FIG. 4D illustrates and embodiment of the remote button module 14 further including a NFC communications device. The NFC communications device may be an NFC transceiver 64 coupled to the control circuit 42. In other embodiments, the NFC communications device is or forms part of a SoC. The base station 16 may include an NFC transceiver 66. This embodiment retains the advantages discussed with respect to FIG. 4C. Additionally, the remote button module 14 and the base station 16 may communicate using NFC transceivers 64 and 66 and a NFC protocol. For example, the remote button module 14 and the base station 16 may pair using a NFC protocol. In some embodiments, this eliminates the need to exchange pairing passwords while allowing a secured (e.g., encrypted) connection to be established between the remote button module 14 and the base station 16. This may advantageously simplify the pairing process by simply requiring that the remote button module 14 and the base station 16 be in close proximity. Furthermore, the requirement of close proximity (e.g., within the range of the NFC transceivers 64 and 66) may add to the security of the distributed remote system 12. In further embodiments, additional steps may be required to pair the remote button module 14 and the base station 16. For example, an input may be required on the remote button module 14 and/or the base station 16 in order to complete pairing.

FIG. 4E illustrates an embodiment of the distributed remote system 12 including an optical transceiver 68 in the remote button module 14 and an optical transceiver 70 in the base station 16. The optical transceivers 68 and 70 may be used in the manner described with reference to FIG. 4D and the NFC transceivers 64 and 66. The optical transceivers 68 and 70 may be used to pair the remote button module 14 and the base station 16. In other embodiments, the optical transceivers 68 and 70 may replace the BLE transceivers 60 and 62 for communication between the remote button module 14 and the base station 16. The optical transceivers 68 and 70 may allow for communication between the remote button module 14 and the base station 16. In some embodiments, the optical transceivers 68 and 70 may require a line of sight between the remote button module 14 and the base station 16 in order to allow communication between the two. Advantageously, this may increase the security of the distributed remote system 12 by requiring line of sight between the remote button module 14 and the base station 16.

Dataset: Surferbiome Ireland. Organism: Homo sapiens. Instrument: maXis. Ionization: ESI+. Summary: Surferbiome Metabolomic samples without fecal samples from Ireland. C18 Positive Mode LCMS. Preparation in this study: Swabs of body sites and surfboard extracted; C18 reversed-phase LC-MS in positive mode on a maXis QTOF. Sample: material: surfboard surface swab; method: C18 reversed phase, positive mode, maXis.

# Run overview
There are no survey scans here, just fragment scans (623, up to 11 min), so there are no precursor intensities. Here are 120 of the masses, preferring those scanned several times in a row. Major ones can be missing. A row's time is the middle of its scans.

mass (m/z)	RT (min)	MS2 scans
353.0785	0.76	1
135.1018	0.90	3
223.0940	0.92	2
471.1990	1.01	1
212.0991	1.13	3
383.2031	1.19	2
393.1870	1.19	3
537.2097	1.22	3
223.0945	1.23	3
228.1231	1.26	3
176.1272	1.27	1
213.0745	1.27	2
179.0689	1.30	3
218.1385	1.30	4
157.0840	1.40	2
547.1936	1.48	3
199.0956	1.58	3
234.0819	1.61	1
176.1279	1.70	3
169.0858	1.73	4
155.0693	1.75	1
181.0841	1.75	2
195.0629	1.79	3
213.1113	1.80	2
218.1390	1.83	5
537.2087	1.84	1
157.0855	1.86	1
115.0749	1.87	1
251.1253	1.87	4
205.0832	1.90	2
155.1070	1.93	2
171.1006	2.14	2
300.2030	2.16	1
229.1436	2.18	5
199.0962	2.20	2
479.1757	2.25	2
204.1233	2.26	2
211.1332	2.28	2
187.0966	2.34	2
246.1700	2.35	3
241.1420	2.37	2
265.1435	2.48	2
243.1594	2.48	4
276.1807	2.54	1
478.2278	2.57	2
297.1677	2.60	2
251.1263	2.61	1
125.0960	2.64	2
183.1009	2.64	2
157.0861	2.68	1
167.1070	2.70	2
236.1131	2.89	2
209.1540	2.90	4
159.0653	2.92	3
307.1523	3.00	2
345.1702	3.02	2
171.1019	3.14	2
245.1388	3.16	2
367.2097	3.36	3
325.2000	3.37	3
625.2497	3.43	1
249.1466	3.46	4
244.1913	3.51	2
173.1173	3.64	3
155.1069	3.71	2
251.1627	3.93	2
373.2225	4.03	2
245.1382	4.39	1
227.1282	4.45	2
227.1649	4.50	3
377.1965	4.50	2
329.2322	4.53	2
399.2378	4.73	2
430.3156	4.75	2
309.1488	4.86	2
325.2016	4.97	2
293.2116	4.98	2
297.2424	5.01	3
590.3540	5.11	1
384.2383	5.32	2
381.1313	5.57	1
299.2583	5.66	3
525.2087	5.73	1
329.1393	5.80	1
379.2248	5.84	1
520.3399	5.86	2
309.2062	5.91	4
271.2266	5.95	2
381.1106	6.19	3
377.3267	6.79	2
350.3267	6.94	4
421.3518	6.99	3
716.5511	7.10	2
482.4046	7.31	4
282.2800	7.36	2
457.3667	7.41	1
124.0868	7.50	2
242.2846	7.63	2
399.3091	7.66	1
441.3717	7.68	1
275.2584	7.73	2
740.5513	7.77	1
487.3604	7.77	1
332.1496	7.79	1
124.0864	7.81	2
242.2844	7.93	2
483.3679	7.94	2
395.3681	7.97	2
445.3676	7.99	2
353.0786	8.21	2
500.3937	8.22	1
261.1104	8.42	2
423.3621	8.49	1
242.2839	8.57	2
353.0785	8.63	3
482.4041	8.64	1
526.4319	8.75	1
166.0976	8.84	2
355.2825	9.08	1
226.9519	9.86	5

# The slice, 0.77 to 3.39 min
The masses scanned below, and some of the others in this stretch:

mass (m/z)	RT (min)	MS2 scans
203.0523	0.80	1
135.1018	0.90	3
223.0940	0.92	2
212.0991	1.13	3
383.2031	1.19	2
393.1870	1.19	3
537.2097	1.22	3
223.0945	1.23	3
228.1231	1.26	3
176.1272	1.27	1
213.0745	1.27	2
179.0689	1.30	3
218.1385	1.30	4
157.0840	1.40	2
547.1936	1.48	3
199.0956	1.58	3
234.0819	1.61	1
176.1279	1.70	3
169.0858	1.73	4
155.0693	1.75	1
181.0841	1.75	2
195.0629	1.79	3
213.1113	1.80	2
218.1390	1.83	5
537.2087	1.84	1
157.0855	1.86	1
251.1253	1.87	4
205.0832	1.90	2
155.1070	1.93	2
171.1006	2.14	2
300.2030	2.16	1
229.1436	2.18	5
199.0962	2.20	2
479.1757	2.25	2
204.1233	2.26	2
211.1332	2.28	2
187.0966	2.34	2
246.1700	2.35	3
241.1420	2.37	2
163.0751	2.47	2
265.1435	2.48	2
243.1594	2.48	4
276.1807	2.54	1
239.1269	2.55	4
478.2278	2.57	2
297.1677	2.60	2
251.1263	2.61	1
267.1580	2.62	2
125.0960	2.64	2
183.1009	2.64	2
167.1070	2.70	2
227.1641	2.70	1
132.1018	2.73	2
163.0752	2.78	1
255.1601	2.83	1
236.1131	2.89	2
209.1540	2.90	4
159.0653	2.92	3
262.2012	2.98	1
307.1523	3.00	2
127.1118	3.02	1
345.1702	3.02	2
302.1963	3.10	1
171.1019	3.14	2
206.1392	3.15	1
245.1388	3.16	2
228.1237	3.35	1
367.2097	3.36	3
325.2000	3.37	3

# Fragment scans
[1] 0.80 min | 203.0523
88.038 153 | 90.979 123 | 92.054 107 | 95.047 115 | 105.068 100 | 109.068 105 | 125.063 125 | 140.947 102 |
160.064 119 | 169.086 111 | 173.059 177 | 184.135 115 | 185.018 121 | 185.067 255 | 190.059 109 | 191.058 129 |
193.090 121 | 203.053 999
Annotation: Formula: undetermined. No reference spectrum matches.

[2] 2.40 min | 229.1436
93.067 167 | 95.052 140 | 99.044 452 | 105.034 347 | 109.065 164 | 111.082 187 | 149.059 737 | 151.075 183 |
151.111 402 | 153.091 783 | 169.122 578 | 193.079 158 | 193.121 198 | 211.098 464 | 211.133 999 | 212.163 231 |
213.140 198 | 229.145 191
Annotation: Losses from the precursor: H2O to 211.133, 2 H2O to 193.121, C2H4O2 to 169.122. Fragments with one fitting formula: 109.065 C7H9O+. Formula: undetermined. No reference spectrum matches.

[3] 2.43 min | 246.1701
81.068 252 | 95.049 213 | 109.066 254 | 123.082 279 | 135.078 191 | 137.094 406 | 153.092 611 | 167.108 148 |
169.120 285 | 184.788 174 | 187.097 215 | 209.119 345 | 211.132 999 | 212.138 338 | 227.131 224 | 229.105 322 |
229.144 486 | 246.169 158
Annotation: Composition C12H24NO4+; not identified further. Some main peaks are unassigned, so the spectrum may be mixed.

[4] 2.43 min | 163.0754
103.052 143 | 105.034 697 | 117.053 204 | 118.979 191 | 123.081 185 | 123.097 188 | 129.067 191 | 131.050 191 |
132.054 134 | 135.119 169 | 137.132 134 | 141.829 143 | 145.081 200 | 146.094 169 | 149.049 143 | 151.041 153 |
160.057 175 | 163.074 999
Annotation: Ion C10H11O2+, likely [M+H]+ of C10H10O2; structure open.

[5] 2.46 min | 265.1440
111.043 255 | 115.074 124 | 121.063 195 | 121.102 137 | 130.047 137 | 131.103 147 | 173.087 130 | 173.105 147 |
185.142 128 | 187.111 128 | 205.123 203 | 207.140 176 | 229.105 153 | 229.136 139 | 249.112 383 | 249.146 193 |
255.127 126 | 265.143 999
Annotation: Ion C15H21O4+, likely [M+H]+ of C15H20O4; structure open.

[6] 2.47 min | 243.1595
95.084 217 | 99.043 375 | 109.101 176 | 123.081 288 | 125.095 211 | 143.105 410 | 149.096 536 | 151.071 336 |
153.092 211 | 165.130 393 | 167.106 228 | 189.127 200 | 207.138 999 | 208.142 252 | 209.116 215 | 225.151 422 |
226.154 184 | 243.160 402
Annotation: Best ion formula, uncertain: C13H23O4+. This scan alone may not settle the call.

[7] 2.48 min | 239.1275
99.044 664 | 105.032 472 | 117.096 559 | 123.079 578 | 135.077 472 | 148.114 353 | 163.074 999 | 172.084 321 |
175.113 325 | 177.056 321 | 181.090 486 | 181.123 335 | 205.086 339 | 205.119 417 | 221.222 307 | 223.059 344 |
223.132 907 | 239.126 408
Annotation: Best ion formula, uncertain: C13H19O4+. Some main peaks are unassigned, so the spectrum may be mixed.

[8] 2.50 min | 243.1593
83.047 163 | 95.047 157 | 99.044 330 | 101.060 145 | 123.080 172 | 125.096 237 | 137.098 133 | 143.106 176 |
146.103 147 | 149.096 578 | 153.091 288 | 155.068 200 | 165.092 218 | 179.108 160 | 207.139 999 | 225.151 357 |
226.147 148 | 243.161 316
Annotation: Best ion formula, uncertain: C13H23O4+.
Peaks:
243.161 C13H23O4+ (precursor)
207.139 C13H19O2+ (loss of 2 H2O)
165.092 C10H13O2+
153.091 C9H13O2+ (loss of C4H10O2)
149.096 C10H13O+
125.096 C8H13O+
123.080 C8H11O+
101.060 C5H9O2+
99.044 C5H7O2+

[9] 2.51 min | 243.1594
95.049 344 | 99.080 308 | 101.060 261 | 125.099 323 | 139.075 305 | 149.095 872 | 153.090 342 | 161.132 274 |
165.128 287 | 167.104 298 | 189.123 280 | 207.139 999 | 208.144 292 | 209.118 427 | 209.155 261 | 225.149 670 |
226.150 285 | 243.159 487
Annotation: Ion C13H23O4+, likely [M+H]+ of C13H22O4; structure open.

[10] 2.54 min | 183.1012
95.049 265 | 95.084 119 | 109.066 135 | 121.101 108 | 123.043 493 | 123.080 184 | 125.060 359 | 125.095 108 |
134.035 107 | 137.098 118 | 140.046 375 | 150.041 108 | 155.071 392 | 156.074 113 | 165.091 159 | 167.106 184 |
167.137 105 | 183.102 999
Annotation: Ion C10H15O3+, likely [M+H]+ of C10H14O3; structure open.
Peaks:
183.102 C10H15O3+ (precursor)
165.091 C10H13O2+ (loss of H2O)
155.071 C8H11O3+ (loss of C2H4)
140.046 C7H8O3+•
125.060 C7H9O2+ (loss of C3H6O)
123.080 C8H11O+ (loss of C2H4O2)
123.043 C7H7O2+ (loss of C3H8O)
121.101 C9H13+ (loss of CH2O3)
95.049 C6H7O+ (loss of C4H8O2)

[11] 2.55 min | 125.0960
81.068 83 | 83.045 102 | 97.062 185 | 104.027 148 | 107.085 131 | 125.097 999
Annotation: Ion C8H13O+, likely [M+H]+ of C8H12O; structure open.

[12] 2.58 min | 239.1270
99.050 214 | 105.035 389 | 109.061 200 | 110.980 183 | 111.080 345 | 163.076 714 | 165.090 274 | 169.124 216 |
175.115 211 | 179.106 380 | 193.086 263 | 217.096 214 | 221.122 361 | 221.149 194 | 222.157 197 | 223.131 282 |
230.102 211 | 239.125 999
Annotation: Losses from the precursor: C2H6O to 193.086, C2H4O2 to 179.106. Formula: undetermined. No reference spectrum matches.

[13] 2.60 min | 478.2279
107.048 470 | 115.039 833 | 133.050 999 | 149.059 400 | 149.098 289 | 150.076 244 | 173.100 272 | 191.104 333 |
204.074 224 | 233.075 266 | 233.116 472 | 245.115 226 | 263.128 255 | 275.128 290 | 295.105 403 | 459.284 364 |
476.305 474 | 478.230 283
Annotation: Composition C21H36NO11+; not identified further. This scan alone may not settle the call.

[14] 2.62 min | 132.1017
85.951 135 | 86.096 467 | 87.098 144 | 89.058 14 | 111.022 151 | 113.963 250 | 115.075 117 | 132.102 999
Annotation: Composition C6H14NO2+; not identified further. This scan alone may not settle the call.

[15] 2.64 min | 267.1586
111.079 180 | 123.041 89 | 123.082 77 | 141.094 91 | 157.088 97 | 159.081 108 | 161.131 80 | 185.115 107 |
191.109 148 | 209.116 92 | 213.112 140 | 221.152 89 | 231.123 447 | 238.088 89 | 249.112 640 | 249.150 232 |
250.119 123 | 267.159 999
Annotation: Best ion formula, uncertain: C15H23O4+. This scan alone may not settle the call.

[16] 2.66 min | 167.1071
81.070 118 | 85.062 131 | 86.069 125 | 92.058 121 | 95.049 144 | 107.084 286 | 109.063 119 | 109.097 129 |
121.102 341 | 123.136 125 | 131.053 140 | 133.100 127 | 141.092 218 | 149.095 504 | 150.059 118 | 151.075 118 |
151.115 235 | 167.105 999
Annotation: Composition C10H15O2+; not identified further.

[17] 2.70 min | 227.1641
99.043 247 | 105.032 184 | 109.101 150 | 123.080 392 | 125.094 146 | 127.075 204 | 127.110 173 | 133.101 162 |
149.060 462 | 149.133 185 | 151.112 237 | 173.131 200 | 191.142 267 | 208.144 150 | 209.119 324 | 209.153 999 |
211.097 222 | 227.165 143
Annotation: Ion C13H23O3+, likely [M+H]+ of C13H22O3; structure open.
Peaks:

FIG. 4F illustrates an embodiment of the distributed remote system 12 including a radio frequency identification circuit 72 in the remote button module 14 and a radio frequency identification circuit 74 in the base station 16. The radio frequency identification circuits 72 and 74 may be used in the manner described with reference to FIG. 4D and the NFC transceivers 64 and 66. The radio frequency identification circuits 72 and 74 may be used to pair the remote button module 14 and the base station 16. In other embodiments, the radio frequency identification circuits 72 and 74 may replace the BLE transceivers 60 and 62 for communication between the remote button module 14 and the base station 16. The radio frequency identification circuits 72 and 74 may allow for communication between the remote button module 14 and the base station 16. In some embodiments, the radio frequency identification circuits 72 and 74 may require close proximity between the remote button module 14 and the base station 16 in order to allow communication between the two. Advantageously, this may increase the security of the distributed remote system 12 by requiring close proximity between the remote button module 14 and the base station 16. In some embodiments, the remote button module 14 and/or the base station 16 may include one or more of the above communication hardware components described with reference to FIGS. 4A-F.

FIG. 5A illustrates an embodiment of the distributed remote system 12 in which the remote button module 14 and/or the base station 16 include a touchscreen. The remote button module 14 may include a touchscreen 76 for receiving user inputs and/or displaying output to a user. In some embodiments, the remote button module 14 has a single touchscreen input device 76 and no other input devices. In other embodiments, multiple touchscreens and/or other input devices may be included in the remote button module 14. The base station 16 may include a touchscreen 78 for receiving user inputs and/or displaying output to a user. In some embodiments, the base station 16 has a single touchscreen input device 78 and no other input devices. In other embodiments, multiple touchscreens and/or other input devices may be included in the base station 16. For example, the base station 16 may include three buttons 34 and a touchscreen 78. The touchscreens 76 and 78 may be any display configured to receiver user inputs through touch. For example, the touchscreens 76 and 78 may be a projected capacitive touchscreen, resistive touchscreen, or other touchscreen display. A touchscreen and/or other display (LCD, LED, plasma, etc.) on the remote button module 14 and/or base station 16 may display information such as pairing codes, home electronic device and/or remote device status (e.g., lights are on, garage door is open, etc.), the last command given to a remote device or home electronic device, the time, weather information, application information from a mobile device connected to the distributed remote system 12, or other information. In some embodiments, the buttons 34 of the base station 16 may correspond to different devices. For example, a first button 34 may send a control signal to device A, a second button 34 may send a control signal to device B, and a third button 34 may send a control signal to device C. In other embodiments, the buttons 34 of the base station 16 may correspond to other functions such as entering information, navigating displayed information, or providing other user inputs.